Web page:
Prague - Czech prime minister´s chief aide Vladimir Spidla, who is preparing a new government plan against unemployment, complained that the country has worked out 103 strategies supporting the economy, Jiri Sticky writes in daily Mlada fronta Dnes (MfD) today.
The long-term unemployment has been at the highest level since 2002, with about 250,000 people who are without jobs for more than 12 months, who represent 40-50 percent of all Czech unemployed, according to OECD data, Sticky writes.
The reasons behind the high unemployment level are the ailing labour market, a lower number of job opportunities, traditional unwillingness to move house to get a new job and, last but not least, the fact that the unemployed can officially earn up to some 4,000 crowns a month while collecting unemployment benefits, Sticky writes.
The last factor was an interesting plan of how to retain the habit of working among the long-term unemployed, but in reality it made illegal jobs of the unemployment unpunishable, Sticky writes.
Unfortunately, the new strategy to support the economy is not likely to improve the situation. Its main idea is that more money should be spent because it allegedly pays off to let people have more money and use it how they themselves want, Sticky writes.
Despite the government´s plan, the economy has been going up this year. It seems that the sad trend of supporting growth in times of growth and saving money in times of recession will continue, Sticky concludes.
The Czech court creates a miraculous situation, Alexandr Mitrofanov writes in Pravo in connection with the case of suspected illegal surveillance related to former PM Petr Necas´s office head Jana Nagyova.
Nagyova, who had a secret love affair with Necas, ordered the military intelligence service to spy on Necas´s then estranged wife in late 2012 and two government employees who seemed to know of the love affair in early 2013.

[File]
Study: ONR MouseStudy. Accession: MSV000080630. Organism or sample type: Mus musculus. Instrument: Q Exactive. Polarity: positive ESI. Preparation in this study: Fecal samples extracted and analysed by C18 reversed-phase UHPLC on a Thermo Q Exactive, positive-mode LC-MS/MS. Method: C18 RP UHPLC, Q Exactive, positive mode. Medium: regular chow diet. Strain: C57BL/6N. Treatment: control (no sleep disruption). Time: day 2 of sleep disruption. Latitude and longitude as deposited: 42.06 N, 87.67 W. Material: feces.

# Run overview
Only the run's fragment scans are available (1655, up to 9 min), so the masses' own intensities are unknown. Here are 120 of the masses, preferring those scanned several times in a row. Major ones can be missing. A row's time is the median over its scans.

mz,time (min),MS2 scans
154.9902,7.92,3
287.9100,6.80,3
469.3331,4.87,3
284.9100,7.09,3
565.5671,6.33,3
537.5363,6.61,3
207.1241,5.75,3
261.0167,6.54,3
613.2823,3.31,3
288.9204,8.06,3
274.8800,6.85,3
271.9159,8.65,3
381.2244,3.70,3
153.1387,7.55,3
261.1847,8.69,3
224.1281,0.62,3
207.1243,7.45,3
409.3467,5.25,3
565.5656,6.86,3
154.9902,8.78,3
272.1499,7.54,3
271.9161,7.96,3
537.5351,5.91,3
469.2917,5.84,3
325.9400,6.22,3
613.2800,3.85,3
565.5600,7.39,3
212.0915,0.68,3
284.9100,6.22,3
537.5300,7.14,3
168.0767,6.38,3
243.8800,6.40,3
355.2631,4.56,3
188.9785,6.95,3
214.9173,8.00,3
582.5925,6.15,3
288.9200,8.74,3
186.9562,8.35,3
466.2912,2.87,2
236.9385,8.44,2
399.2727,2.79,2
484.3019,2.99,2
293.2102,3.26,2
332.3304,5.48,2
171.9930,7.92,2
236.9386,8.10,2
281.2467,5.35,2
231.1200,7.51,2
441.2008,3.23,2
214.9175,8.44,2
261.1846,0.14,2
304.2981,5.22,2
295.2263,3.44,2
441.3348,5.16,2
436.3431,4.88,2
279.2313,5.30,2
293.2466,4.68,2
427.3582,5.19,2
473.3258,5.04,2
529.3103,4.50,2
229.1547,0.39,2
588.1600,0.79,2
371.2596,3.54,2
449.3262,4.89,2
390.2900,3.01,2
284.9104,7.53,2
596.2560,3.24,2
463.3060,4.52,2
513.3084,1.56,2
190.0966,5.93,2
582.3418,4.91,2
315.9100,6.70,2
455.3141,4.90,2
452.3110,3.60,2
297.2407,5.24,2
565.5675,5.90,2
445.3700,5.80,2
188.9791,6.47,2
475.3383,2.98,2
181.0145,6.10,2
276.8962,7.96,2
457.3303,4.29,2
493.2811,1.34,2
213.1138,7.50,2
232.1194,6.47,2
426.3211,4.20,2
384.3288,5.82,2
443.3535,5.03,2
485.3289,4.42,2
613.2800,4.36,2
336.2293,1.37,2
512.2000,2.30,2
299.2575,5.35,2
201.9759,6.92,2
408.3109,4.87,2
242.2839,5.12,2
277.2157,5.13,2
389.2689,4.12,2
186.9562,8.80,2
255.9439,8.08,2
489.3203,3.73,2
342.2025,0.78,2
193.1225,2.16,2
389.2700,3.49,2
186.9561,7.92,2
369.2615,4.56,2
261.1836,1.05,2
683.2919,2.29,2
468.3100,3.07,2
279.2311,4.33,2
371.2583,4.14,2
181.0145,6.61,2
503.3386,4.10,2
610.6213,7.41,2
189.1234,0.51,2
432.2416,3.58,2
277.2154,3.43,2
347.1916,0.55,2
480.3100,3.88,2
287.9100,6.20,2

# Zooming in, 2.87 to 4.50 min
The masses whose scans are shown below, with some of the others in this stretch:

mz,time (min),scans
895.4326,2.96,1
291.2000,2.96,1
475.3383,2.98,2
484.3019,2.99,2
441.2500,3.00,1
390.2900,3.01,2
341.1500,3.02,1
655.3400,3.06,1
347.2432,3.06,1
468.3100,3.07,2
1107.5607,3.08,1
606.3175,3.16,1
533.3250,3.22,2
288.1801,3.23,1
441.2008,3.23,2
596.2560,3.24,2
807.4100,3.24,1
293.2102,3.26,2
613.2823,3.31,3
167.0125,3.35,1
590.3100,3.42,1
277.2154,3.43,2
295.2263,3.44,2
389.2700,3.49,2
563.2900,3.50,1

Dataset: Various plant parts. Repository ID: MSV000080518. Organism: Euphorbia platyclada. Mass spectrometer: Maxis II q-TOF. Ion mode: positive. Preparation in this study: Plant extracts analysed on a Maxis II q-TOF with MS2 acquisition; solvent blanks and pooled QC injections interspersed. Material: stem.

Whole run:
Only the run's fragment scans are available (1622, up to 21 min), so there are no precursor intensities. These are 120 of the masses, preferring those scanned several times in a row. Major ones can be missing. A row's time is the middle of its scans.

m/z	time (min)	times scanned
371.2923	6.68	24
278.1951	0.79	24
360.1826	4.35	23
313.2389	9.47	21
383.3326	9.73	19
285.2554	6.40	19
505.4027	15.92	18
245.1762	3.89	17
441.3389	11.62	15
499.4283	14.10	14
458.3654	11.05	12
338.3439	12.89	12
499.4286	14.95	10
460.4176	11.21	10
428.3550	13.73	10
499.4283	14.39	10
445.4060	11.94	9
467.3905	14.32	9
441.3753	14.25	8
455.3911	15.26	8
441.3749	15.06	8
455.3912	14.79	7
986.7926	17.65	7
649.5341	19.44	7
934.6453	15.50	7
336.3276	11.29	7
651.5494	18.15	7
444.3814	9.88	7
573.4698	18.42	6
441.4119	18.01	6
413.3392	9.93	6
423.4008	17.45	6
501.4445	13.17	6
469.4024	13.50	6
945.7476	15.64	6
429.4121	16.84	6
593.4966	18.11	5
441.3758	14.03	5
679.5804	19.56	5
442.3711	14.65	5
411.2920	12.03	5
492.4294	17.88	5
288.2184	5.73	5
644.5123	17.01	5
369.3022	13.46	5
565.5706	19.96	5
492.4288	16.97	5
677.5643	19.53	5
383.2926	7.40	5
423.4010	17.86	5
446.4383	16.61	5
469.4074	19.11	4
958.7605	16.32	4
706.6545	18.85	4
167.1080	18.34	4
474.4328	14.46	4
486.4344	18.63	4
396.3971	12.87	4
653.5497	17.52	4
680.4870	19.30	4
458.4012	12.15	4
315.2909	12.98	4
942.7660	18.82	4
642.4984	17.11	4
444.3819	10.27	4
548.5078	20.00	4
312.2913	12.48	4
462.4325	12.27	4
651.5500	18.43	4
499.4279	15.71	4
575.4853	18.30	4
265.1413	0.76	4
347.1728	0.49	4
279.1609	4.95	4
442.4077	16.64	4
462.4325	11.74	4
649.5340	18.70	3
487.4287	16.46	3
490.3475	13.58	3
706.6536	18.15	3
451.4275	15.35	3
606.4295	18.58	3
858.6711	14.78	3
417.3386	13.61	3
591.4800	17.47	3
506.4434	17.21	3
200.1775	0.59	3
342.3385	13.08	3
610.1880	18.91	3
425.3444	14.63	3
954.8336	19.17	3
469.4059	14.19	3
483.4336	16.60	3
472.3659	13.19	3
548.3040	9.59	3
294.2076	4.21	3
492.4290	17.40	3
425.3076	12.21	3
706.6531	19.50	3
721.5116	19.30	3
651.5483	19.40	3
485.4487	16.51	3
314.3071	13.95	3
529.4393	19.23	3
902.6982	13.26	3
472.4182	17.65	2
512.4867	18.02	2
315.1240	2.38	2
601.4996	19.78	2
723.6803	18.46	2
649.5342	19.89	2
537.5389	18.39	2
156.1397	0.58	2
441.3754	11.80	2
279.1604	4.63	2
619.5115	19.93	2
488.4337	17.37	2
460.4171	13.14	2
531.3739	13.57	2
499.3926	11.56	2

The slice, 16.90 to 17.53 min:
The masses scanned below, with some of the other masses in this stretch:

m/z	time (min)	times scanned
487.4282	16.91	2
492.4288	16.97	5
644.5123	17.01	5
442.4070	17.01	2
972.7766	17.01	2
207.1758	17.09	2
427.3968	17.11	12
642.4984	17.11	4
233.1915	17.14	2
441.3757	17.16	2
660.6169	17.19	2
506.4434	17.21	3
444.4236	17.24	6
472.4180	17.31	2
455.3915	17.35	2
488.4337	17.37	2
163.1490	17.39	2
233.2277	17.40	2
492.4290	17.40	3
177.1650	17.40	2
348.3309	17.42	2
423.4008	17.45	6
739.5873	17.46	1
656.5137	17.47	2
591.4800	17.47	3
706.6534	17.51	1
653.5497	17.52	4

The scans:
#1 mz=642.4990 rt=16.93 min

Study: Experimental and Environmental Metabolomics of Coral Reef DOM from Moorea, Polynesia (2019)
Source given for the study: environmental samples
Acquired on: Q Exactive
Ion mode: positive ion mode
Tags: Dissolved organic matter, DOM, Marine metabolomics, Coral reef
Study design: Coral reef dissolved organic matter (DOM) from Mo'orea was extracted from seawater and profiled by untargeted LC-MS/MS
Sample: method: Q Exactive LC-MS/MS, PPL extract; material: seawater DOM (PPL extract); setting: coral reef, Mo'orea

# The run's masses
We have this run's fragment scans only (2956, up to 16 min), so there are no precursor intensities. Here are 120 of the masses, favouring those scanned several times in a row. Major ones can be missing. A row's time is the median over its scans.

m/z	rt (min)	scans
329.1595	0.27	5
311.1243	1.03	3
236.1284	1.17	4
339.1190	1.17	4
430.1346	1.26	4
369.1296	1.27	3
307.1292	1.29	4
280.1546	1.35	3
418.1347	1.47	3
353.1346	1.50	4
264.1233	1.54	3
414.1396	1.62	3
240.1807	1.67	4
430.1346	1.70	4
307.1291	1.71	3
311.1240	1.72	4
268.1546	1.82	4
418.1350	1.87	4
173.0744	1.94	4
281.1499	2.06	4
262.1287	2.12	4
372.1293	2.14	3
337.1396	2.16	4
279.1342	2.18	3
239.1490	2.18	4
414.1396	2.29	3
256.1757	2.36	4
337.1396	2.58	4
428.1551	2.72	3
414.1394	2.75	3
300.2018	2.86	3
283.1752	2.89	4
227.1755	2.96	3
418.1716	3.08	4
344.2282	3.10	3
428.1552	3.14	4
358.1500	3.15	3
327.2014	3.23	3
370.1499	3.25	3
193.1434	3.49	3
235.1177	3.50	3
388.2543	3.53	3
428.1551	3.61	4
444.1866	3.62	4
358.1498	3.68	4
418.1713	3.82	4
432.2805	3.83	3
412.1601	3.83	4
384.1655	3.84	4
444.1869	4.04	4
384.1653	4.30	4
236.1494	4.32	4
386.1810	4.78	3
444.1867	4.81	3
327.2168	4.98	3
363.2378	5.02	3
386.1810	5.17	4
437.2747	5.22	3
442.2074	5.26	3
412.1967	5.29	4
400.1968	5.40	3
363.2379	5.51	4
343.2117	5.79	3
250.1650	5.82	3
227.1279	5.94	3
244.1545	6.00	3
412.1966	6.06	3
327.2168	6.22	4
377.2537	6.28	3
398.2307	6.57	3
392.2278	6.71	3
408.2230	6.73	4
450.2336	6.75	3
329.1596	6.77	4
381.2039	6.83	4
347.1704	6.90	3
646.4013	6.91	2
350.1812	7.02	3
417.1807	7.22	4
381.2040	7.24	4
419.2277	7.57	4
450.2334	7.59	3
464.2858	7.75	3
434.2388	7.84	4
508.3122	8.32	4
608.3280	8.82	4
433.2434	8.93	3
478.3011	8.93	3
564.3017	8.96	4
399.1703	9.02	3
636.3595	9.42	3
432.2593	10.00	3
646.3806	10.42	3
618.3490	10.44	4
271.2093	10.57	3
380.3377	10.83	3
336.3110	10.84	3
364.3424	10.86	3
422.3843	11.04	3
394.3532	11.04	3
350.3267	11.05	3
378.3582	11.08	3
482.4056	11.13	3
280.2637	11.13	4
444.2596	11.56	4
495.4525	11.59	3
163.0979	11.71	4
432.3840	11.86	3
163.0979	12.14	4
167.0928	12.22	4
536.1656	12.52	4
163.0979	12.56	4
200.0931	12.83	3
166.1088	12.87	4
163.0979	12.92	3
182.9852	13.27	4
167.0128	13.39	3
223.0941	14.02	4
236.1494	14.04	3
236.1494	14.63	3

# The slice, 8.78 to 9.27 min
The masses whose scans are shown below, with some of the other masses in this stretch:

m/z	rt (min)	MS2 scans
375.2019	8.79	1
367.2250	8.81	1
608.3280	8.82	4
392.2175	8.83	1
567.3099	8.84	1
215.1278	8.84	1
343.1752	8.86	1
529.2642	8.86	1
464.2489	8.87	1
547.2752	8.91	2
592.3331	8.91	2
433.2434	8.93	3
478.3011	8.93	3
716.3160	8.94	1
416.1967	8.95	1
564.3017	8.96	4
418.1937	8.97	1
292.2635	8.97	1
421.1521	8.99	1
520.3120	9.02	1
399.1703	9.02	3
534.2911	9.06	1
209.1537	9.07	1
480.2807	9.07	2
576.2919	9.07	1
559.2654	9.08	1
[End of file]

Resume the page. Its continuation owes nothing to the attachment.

Mitrofanov writes the court in fact said Nagyova planned the crime, the intelligence officers carried out her plan, yet the officers did not commit any crime.
This really seems incredible, Mitrofanov writes.
Rumours about talks between the ruling Social Democrats (CSSD) and the opposition conservative TOP 09 on possible cooperation appeared after the latest actions of Finance Minister and ANO leader Andrej Babis, which showed that Babis is not a reliable partner, Lukas Jelinek writes elsewhere in Pravo.
Babis made his coalition partners angry by appointing his supporters to supervisory boards of key state-run companies, Jelinek writes.
TOP 09 mastermind Miroslav Kalousek offered to Prime Minister Bohuslav Sobotka (CSSD) that his party would help the government push through the fiscal compact and the state budget if the government pledges to start lowering the deficit of public financing, Jelinek writes.
Babis prefers support for investments, which is closer to the views of the Social Democrats. However, it is hard to cooperate with Babis. Kalousek is reliable but he has the reputation of a bad guy, especially among left-wing voters. He is also an excellent strategist capable of profiting from any situation, Jelinek writes.